Metascore
29

Generally unfavorable reviews - based on 7 Critics

Critic score distribution:
  1. Positive: 0 out of 7
  2. Negative: 4 out of 7
  1. Reviewed by: Robert Abele
    Feb 9, 2012
    30
    An undercooked, "Glee"-like hybrid of grating indie pop songs and forest slasher flick.
  2. Reviewed by: Joe Neumaier
    Jan 12, 2012
    20
    The acting and general schlockiness make "Friday the 13th" look like "Macbeth," but it's clear D'Onofrio just wants to hang out. And actually, a lot of the music is really good. Let's hope next time, he decides to make something like "The Commitments" instead.
  3. Reviewed by: Nick Schager
    Jan 13, 2012
    25
    Coming across as a promotional showcase for a gaggle of young up-and-coming singer-actors, Don't Go in the Woods tethers together numerous indie-rock musical numbers with a backwoods-horror-film framework that's the definition of an afterthought.
  4. Reviewed by: Nick Pinkerton
    Jan 10, 2012
    30
    The forced horseplay is entirely without ensemble chemistry, probably because the leads were hired principally as singers/musicians, as this, the directorial debut of former Law & Order: Criminal Intent star Vincent D'Onofrio, is that rarest of mongrel movies: a slasher/musical.
User Score
4.2

Mixed or average reviews- based on 5 Ratings

User score distribution:
  1. Positive: 0 out of 1
  2. Mixed: 0 out of 1
  3. Negative: 1 out of 1
  1. Jun 28, 2012
    1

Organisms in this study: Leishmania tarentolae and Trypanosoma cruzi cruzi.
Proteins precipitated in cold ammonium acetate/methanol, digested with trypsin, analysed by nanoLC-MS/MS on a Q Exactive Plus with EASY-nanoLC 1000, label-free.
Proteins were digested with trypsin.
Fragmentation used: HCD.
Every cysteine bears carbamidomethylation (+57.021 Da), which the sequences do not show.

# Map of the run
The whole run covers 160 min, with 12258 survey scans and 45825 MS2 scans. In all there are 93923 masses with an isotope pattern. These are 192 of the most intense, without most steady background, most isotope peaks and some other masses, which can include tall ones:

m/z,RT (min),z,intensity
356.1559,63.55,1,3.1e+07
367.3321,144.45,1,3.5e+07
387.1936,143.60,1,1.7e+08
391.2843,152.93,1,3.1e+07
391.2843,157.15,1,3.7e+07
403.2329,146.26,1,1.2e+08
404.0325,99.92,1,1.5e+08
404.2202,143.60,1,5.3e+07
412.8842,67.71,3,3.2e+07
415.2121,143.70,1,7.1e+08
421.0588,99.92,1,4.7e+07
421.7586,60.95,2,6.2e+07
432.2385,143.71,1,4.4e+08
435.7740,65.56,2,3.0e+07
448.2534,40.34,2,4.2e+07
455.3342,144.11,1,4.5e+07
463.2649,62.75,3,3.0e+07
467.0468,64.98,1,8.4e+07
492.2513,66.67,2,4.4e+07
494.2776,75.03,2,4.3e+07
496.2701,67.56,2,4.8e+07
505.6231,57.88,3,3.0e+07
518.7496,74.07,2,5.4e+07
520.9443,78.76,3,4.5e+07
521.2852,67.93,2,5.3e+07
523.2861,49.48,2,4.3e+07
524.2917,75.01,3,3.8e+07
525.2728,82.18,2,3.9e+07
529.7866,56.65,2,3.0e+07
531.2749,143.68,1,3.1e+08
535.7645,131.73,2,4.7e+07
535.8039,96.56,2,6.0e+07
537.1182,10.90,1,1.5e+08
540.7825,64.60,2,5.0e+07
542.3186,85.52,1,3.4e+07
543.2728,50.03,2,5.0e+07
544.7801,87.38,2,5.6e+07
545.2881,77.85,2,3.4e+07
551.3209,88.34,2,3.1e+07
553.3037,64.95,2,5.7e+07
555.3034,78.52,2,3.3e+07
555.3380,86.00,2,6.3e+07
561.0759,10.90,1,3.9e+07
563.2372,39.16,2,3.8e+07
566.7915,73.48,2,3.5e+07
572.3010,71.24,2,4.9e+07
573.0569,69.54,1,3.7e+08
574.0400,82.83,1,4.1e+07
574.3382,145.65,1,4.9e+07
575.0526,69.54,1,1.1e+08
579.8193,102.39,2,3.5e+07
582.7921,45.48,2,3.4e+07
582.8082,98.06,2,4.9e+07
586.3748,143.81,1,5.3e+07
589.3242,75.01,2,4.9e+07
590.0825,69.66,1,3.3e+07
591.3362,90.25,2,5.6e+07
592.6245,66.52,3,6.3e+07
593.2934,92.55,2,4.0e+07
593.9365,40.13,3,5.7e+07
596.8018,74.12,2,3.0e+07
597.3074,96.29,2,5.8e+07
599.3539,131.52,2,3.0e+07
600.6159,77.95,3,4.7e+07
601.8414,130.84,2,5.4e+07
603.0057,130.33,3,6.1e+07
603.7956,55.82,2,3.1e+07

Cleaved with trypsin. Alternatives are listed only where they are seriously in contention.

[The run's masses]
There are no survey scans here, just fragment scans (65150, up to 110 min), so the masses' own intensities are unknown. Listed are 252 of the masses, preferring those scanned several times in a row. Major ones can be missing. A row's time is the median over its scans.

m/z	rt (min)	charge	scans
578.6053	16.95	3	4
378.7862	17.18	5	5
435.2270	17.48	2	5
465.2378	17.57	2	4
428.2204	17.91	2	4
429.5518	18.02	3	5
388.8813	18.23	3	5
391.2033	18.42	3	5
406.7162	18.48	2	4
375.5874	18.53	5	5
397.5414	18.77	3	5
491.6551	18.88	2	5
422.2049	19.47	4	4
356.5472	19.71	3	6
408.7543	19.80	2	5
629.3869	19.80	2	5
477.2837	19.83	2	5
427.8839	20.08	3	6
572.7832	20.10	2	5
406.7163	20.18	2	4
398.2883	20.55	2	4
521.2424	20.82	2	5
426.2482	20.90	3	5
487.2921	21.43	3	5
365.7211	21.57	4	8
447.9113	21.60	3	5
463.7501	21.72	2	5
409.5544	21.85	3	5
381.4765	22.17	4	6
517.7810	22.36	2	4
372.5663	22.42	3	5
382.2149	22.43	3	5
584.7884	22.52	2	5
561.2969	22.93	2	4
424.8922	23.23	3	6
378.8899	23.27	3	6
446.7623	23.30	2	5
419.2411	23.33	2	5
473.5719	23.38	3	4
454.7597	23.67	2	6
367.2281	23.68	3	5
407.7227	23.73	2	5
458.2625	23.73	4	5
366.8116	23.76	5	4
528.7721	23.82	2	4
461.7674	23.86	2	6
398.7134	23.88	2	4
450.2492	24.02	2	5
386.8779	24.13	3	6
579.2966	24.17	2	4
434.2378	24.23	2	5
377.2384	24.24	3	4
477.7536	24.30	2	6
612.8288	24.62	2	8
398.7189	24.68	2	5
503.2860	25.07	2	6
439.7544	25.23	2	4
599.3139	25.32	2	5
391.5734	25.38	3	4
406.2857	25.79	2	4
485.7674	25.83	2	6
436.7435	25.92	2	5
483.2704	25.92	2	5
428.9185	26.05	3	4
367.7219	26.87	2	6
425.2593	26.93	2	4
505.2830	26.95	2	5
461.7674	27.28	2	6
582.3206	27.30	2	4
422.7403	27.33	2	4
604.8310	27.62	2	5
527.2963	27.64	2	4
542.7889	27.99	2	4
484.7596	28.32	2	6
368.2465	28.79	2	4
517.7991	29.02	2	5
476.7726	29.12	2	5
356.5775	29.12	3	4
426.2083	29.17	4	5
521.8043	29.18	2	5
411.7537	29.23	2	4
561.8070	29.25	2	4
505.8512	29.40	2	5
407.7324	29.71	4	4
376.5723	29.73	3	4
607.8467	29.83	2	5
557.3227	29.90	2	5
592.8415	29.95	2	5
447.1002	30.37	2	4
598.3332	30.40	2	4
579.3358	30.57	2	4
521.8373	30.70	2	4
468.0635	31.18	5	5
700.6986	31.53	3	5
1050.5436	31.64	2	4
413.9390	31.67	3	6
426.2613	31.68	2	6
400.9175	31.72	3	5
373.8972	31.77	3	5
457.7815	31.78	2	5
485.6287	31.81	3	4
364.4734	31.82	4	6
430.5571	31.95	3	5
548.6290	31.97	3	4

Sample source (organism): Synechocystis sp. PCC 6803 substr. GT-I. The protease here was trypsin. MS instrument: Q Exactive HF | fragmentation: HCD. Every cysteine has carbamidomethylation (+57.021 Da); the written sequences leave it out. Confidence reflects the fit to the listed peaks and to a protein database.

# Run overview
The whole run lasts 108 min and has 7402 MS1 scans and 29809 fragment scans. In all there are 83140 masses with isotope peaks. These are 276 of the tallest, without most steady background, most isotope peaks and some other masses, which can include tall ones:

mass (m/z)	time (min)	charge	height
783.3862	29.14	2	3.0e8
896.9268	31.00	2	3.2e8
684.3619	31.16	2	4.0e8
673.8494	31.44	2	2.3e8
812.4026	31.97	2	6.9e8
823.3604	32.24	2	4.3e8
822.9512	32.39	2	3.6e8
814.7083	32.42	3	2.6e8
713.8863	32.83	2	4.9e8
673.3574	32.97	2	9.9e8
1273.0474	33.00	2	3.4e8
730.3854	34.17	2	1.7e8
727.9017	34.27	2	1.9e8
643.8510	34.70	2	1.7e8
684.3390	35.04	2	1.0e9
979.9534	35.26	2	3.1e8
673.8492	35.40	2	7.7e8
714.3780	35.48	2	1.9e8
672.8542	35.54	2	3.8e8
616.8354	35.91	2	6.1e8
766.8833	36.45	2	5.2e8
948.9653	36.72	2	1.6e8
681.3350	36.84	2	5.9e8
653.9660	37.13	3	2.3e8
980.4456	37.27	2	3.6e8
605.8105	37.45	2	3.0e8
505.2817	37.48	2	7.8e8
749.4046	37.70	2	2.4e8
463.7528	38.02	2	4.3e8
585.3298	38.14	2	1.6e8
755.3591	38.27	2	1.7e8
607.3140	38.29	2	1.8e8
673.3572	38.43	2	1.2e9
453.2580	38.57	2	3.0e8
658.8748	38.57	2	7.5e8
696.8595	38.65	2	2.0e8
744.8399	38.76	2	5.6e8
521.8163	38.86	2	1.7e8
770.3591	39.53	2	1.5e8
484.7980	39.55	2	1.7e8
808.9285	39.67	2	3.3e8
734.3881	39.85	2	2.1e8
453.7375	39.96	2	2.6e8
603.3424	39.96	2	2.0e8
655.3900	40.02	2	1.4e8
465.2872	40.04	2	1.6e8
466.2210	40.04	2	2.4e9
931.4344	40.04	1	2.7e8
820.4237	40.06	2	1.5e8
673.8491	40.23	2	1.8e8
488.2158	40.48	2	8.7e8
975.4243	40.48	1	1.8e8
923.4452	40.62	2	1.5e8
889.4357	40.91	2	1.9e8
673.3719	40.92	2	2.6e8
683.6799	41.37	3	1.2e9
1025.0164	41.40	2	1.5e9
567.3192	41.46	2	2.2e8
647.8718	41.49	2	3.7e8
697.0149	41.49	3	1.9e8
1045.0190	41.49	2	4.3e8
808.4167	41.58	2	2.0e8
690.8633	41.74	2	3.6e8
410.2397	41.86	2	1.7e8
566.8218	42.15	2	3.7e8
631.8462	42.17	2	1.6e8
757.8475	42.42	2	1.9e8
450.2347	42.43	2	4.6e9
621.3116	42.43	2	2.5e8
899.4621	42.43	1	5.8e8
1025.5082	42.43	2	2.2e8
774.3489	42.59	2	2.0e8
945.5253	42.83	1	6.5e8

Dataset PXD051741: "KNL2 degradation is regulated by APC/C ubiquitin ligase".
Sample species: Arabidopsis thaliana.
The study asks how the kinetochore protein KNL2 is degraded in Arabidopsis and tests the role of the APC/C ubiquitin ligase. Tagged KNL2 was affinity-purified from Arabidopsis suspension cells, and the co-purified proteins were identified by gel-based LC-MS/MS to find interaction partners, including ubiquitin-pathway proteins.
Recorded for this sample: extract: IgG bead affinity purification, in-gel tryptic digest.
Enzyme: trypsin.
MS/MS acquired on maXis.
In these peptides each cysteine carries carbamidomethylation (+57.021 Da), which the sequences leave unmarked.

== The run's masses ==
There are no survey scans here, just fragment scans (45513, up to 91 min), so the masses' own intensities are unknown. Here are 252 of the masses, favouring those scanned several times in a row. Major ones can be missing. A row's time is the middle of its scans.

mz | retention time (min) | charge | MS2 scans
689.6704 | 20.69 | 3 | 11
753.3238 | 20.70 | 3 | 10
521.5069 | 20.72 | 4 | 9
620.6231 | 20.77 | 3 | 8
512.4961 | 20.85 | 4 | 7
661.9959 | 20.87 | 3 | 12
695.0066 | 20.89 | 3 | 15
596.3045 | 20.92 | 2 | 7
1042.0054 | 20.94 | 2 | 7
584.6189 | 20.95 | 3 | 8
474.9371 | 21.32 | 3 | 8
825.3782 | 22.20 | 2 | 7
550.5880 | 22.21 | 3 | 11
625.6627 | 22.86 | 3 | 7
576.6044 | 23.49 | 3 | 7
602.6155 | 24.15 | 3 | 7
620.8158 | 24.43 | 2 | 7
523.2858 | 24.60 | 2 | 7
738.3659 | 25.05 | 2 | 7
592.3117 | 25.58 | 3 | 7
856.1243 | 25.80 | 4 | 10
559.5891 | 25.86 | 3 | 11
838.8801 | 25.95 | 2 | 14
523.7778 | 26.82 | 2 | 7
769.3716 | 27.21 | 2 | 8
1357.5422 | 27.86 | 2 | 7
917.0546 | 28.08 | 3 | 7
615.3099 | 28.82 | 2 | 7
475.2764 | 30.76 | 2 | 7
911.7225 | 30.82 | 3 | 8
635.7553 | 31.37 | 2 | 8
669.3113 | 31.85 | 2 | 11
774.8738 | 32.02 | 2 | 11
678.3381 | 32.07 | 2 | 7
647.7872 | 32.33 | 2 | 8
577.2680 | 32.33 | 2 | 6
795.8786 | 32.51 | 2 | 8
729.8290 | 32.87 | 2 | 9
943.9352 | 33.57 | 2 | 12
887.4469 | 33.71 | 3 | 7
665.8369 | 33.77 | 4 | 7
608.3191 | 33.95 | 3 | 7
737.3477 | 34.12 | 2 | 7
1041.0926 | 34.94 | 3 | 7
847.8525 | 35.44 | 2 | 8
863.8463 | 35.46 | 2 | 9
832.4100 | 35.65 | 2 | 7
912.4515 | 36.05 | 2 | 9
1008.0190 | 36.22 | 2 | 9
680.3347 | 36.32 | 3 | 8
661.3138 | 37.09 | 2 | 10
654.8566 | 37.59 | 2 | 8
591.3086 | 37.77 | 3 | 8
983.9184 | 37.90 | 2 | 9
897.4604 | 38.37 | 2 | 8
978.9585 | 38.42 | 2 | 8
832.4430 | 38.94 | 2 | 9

Don't Go in the Woods, the directorial debut of actor Vincent D'Onofrio (Law & Order: CI), is jumbled mess between the two genres of musical and horror, which would have played out better with more of a sense of fun and self awareness. When five band members head out into the woods for the weekend to get away from women, drugs, technology, alcohol, etc. in order to focus on their music, they are followed by their groupies and band front man Nick's girlfriend, which leads to bickering amongst the group. More trouble arises when it is revealed there is a killer in the woods, slaughtering people with a sledgehammer. The film plays out as a first act filled with band arguing, bad acting, no sense of fun, and some okay indie songs played by the band mates as they sit around a fire. The much shorter, badly paced second act contains many scenes of brutality and unoriginal death sequences (save one involving a blow-in keyboard), plus some odd character behavior and a fairly unoriginal twist. The band members are all very unlikable and aren't given any justice or depth by their screenwriters and actors. The only semi-likable character is Nick's girlfriend, but they are all cut-out characters. The horseplay between the band is just so unauthentic and mean-spirited that within the first few minutes, you might not mind a few of them being picked off, and that is the trick with good horror - getting us to care. The singing voices aren't too bad, though, and the title message sure is conveyed, if obviously. Full Review »